Top critical review
42 people found this helpful
Consciousness NOT explained!
on 9 June 2008
I gave this book one star ONLY because the title of the book is sensationalist. Dennett does NOT know what consciousness is, and so does not even try to explain it. I keep hoping someone will, but each time an individual makes such a claim, I am deeply disappointed.
Dennett neatly sums up his thinking in an interview. Whatever we say we are experiencing, Dennett begs to differ. According to Dennett, consciousness is merely a complex interaction of billions of brain cells, nothing more. How we experience what does not exist Dennett fails to explain. It's not so much consciousness explained as consciousness banished. Consciousness, according to Dennett, is merely our unscientific, subjective misinterpretation of the activities of a biological information processing system. We are not scientists, Dennett is claiming, and, therefore, what we say we are experiencing is not what we are actually experiencing. We are, in effect, deluding ourselves, experiencing some kind of mass hallucination, creating a rich experience of feeling alive that really isn't there. How we do this if we are not really conscious, Dennet does not explain.
This isn't science! You cannot ignore what others say they experience by claiming they are not intelligent enough to interpret their experience.
Having read some research papers on visual consciousness written by academics at London University, I know scientists don't know what consciousness is. All they can say is some brain cells are "conscious" while others are not. They can't explain why some brain cells become "conscious" while other, identical ones, do not, or why we experience what we do, what it is that we are experiencing, or how the brain creates a feeling of self. Unfortunately, consciousness is a mystery, and remains a mystery.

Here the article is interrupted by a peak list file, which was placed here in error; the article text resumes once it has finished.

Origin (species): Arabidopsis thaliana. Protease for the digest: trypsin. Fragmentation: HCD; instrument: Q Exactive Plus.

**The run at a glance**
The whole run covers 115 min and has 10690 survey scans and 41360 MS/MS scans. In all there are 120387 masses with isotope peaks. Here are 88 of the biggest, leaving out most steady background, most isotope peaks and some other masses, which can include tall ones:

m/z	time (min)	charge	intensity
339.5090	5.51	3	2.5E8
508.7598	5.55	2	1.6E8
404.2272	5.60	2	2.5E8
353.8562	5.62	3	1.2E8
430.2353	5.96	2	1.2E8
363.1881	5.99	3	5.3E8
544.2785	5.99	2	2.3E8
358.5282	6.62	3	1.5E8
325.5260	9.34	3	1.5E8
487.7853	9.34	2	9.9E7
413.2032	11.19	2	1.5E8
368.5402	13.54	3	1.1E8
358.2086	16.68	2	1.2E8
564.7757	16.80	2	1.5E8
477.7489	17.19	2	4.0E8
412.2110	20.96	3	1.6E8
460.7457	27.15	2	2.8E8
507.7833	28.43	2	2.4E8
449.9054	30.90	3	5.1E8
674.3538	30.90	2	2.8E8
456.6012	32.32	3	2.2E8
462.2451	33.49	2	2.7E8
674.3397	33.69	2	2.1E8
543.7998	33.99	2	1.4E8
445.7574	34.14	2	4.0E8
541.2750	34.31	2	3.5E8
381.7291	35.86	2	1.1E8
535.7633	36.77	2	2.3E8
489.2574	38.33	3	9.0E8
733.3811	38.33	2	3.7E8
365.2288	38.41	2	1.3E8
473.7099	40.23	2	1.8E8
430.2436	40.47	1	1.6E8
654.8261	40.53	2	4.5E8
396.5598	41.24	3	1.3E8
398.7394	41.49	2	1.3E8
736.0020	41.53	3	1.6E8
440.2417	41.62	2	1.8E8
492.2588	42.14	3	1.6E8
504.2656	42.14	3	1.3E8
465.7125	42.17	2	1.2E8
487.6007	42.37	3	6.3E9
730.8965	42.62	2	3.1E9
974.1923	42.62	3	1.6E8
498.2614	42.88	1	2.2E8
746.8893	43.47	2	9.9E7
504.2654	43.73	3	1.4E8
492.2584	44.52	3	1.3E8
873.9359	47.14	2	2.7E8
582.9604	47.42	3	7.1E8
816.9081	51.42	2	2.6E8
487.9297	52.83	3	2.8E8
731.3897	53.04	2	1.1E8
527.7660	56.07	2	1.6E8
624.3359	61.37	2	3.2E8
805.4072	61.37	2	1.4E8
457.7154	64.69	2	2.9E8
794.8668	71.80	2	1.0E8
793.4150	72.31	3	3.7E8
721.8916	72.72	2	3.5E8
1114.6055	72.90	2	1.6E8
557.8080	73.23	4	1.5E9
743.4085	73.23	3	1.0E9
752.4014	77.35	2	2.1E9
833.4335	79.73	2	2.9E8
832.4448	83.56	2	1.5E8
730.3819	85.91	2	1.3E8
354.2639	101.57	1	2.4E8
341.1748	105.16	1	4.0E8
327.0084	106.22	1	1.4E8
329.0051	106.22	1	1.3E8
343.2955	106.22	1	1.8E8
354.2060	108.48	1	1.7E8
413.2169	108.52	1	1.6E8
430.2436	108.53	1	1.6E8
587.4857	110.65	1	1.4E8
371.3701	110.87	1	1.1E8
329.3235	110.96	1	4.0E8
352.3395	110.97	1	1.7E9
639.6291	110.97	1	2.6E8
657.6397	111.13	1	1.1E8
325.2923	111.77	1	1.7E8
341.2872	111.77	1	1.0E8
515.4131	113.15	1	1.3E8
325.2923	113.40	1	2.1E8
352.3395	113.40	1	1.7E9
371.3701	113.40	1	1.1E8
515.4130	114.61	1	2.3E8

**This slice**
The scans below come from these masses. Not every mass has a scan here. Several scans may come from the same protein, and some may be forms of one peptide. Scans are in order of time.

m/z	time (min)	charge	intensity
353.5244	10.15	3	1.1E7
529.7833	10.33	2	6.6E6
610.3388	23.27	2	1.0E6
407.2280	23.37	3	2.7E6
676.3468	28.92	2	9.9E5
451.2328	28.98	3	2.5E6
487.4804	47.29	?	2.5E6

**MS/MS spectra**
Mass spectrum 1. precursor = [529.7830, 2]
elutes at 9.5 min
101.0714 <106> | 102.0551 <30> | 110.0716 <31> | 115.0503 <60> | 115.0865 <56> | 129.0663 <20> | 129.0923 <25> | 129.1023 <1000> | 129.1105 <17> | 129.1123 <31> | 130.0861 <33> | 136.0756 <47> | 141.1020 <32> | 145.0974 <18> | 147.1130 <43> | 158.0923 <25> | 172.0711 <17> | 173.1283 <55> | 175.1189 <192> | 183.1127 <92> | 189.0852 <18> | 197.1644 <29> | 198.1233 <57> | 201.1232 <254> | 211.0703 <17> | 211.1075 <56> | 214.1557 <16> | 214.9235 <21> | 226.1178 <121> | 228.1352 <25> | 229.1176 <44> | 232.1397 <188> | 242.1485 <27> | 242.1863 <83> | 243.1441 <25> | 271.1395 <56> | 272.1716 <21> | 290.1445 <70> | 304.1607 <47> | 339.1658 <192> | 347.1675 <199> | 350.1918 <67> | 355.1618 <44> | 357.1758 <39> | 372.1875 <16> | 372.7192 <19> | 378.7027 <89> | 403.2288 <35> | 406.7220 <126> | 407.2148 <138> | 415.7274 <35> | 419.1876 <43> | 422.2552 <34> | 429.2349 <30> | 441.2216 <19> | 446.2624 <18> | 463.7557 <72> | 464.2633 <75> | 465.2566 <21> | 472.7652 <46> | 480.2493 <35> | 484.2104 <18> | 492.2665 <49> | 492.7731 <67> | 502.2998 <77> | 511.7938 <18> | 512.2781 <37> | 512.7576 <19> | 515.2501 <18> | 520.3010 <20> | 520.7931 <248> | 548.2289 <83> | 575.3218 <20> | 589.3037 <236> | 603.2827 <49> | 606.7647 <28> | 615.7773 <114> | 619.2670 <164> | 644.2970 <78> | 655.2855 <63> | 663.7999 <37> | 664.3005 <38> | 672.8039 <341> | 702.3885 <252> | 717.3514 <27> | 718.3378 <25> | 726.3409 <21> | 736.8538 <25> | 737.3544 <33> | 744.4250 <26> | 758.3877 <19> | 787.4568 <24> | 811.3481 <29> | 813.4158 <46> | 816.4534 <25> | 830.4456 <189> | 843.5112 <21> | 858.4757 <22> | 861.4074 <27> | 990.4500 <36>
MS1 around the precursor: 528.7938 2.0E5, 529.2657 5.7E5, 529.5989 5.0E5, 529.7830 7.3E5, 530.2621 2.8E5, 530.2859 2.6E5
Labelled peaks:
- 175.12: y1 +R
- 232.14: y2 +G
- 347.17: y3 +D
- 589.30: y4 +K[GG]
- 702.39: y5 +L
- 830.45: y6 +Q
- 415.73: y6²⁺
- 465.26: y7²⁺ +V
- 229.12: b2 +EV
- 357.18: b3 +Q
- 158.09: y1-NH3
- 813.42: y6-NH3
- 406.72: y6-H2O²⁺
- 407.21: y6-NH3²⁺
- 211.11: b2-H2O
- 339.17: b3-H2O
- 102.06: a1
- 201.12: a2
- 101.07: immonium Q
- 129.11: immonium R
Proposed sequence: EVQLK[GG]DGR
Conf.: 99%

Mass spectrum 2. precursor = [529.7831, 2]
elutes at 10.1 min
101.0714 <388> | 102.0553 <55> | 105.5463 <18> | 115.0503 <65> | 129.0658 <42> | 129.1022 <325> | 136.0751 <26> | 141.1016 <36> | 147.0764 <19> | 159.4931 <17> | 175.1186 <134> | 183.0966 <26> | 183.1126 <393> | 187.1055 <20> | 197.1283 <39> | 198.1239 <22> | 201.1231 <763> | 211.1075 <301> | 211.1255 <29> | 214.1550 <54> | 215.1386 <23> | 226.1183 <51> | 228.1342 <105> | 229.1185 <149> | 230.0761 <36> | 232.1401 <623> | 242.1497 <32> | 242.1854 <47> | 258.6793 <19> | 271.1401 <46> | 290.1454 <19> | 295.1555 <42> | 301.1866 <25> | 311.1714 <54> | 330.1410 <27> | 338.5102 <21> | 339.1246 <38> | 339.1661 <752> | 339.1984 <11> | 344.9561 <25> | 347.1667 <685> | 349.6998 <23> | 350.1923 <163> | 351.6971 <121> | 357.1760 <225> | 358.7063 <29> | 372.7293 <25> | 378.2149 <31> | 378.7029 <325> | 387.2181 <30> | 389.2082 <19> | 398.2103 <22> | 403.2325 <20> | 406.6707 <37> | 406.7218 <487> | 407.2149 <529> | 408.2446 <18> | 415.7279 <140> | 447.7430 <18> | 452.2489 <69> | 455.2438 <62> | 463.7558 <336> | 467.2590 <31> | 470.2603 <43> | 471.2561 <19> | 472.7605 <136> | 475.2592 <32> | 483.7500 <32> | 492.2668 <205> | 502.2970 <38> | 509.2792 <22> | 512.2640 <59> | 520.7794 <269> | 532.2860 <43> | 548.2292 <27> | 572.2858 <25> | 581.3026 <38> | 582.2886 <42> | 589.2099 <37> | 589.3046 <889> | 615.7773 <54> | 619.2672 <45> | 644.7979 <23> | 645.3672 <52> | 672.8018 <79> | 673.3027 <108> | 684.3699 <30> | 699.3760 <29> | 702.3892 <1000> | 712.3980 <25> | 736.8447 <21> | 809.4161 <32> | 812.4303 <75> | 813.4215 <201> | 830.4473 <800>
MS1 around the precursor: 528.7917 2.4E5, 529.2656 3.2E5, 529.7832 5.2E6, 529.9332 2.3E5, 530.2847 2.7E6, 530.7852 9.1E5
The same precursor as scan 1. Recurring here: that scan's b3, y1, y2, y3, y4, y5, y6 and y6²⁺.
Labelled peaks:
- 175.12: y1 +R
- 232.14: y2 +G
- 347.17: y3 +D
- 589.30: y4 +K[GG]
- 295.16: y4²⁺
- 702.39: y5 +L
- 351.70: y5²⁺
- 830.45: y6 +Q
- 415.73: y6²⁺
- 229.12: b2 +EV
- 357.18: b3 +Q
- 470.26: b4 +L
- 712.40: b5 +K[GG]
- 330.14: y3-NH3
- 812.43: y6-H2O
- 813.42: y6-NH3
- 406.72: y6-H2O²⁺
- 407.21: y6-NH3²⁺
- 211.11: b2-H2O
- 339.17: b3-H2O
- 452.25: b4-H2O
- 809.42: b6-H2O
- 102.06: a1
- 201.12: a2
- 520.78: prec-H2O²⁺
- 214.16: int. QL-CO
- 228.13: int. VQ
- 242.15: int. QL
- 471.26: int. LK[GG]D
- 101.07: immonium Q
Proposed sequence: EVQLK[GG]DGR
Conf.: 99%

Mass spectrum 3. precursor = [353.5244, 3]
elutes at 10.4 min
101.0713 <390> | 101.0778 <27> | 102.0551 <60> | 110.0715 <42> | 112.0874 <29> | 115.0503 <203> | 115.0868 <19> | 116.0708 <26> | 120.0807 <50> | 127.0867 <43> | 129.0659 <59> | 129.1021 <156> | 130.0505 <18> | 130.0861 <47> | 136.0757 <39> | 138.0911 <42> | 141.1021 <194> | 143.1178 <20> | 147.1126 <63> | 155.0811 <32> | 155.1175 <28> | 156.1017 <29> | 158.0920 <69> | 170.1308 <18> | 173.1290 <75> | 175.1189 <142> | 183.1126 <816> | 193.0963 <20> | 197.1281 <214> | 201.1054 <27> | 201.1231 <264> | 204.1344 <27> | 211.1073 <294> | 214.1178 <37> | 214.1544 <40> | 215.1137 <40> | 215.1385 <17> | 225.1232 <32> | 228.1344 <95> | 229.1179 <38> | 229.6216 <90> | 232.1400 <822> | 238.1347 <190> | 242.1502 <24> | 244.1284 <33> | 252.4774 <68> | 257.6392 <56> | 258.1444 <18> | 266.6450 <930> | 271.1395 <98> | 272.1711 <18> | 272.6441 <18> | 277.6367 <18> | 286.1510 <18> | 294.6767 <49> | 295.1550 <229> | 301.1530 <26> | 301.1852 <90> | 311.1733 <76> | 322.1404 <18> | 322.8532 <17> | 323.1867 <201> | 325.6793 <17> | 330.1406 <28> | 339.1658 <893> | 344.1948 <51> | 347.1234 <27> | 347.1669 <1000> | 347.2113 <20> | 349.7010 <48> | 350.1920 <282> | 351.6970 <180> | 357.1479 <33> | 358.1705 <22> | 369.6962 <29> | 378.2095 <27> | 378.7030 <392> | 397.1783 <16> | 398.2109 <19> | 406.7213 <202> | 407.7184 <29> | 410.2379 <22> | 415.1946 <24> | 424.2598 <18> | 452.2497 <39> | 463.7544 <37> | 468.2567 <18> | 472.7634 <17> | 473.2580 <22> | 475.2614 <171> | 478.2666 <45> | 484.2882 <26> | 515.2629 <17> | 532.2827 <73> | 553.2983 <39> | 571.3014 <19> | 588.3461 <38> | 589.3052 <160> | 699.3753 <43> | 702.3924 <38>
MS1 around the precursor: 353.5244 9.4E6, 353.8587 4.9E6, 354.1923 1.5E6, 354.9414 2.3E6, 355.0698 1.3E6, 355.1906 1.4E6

Dennett is like a religious person - his mind is made up before the facts are in. He has already decided consciousness is explainable, and so will use every trick in the book to avoid admitting that it is - at present! - unexplainable.
Dennett is cleverly arguing away consciousness, not actually explaining it. He claims a computer made sufficiently complex can become conscious - that is, it has acquired a property called "consciousness", but then fails to explain what that property is.
An analogy: I ask a scientist what is the colour purple? He or she responds by saying: if you mix red and blue together (cause brain cells to interact!), you get the colour purple (consciousness!). The scientist is right, I do get the colour purple, but this doesn't tell me what the colour actually is: wavelengths of light; and then what light is: energy.
In the latest research into split-brain patients (the left side of the brain is effectively detached from the right side), Michael Gazzaniga of the University of California, Santa Barbara, sheds some interesting light on consciousness: "...perhaps even more profound, he explains how, even though split-brain patients have isolated hemispheres, they experience a unified consciousness - that is, feel as though they are of one mind." (Scientific American, June 16, 2008, "Of Two Minds, One Consciousness").
Given our current knowledge, anyone who claims consciousness is explainable is tendentiously interpreting the facts.
Not too long ago, consciousness was virtually a taboo topic, but it's gaining prominence again. Unfortunately, scientists are staring THROUGH this object of interest, instead of AT IT! No one is explaining what consciousness actually is. I feel pain - what is it? I see colour - what is it? I feel a sense of self - what is it?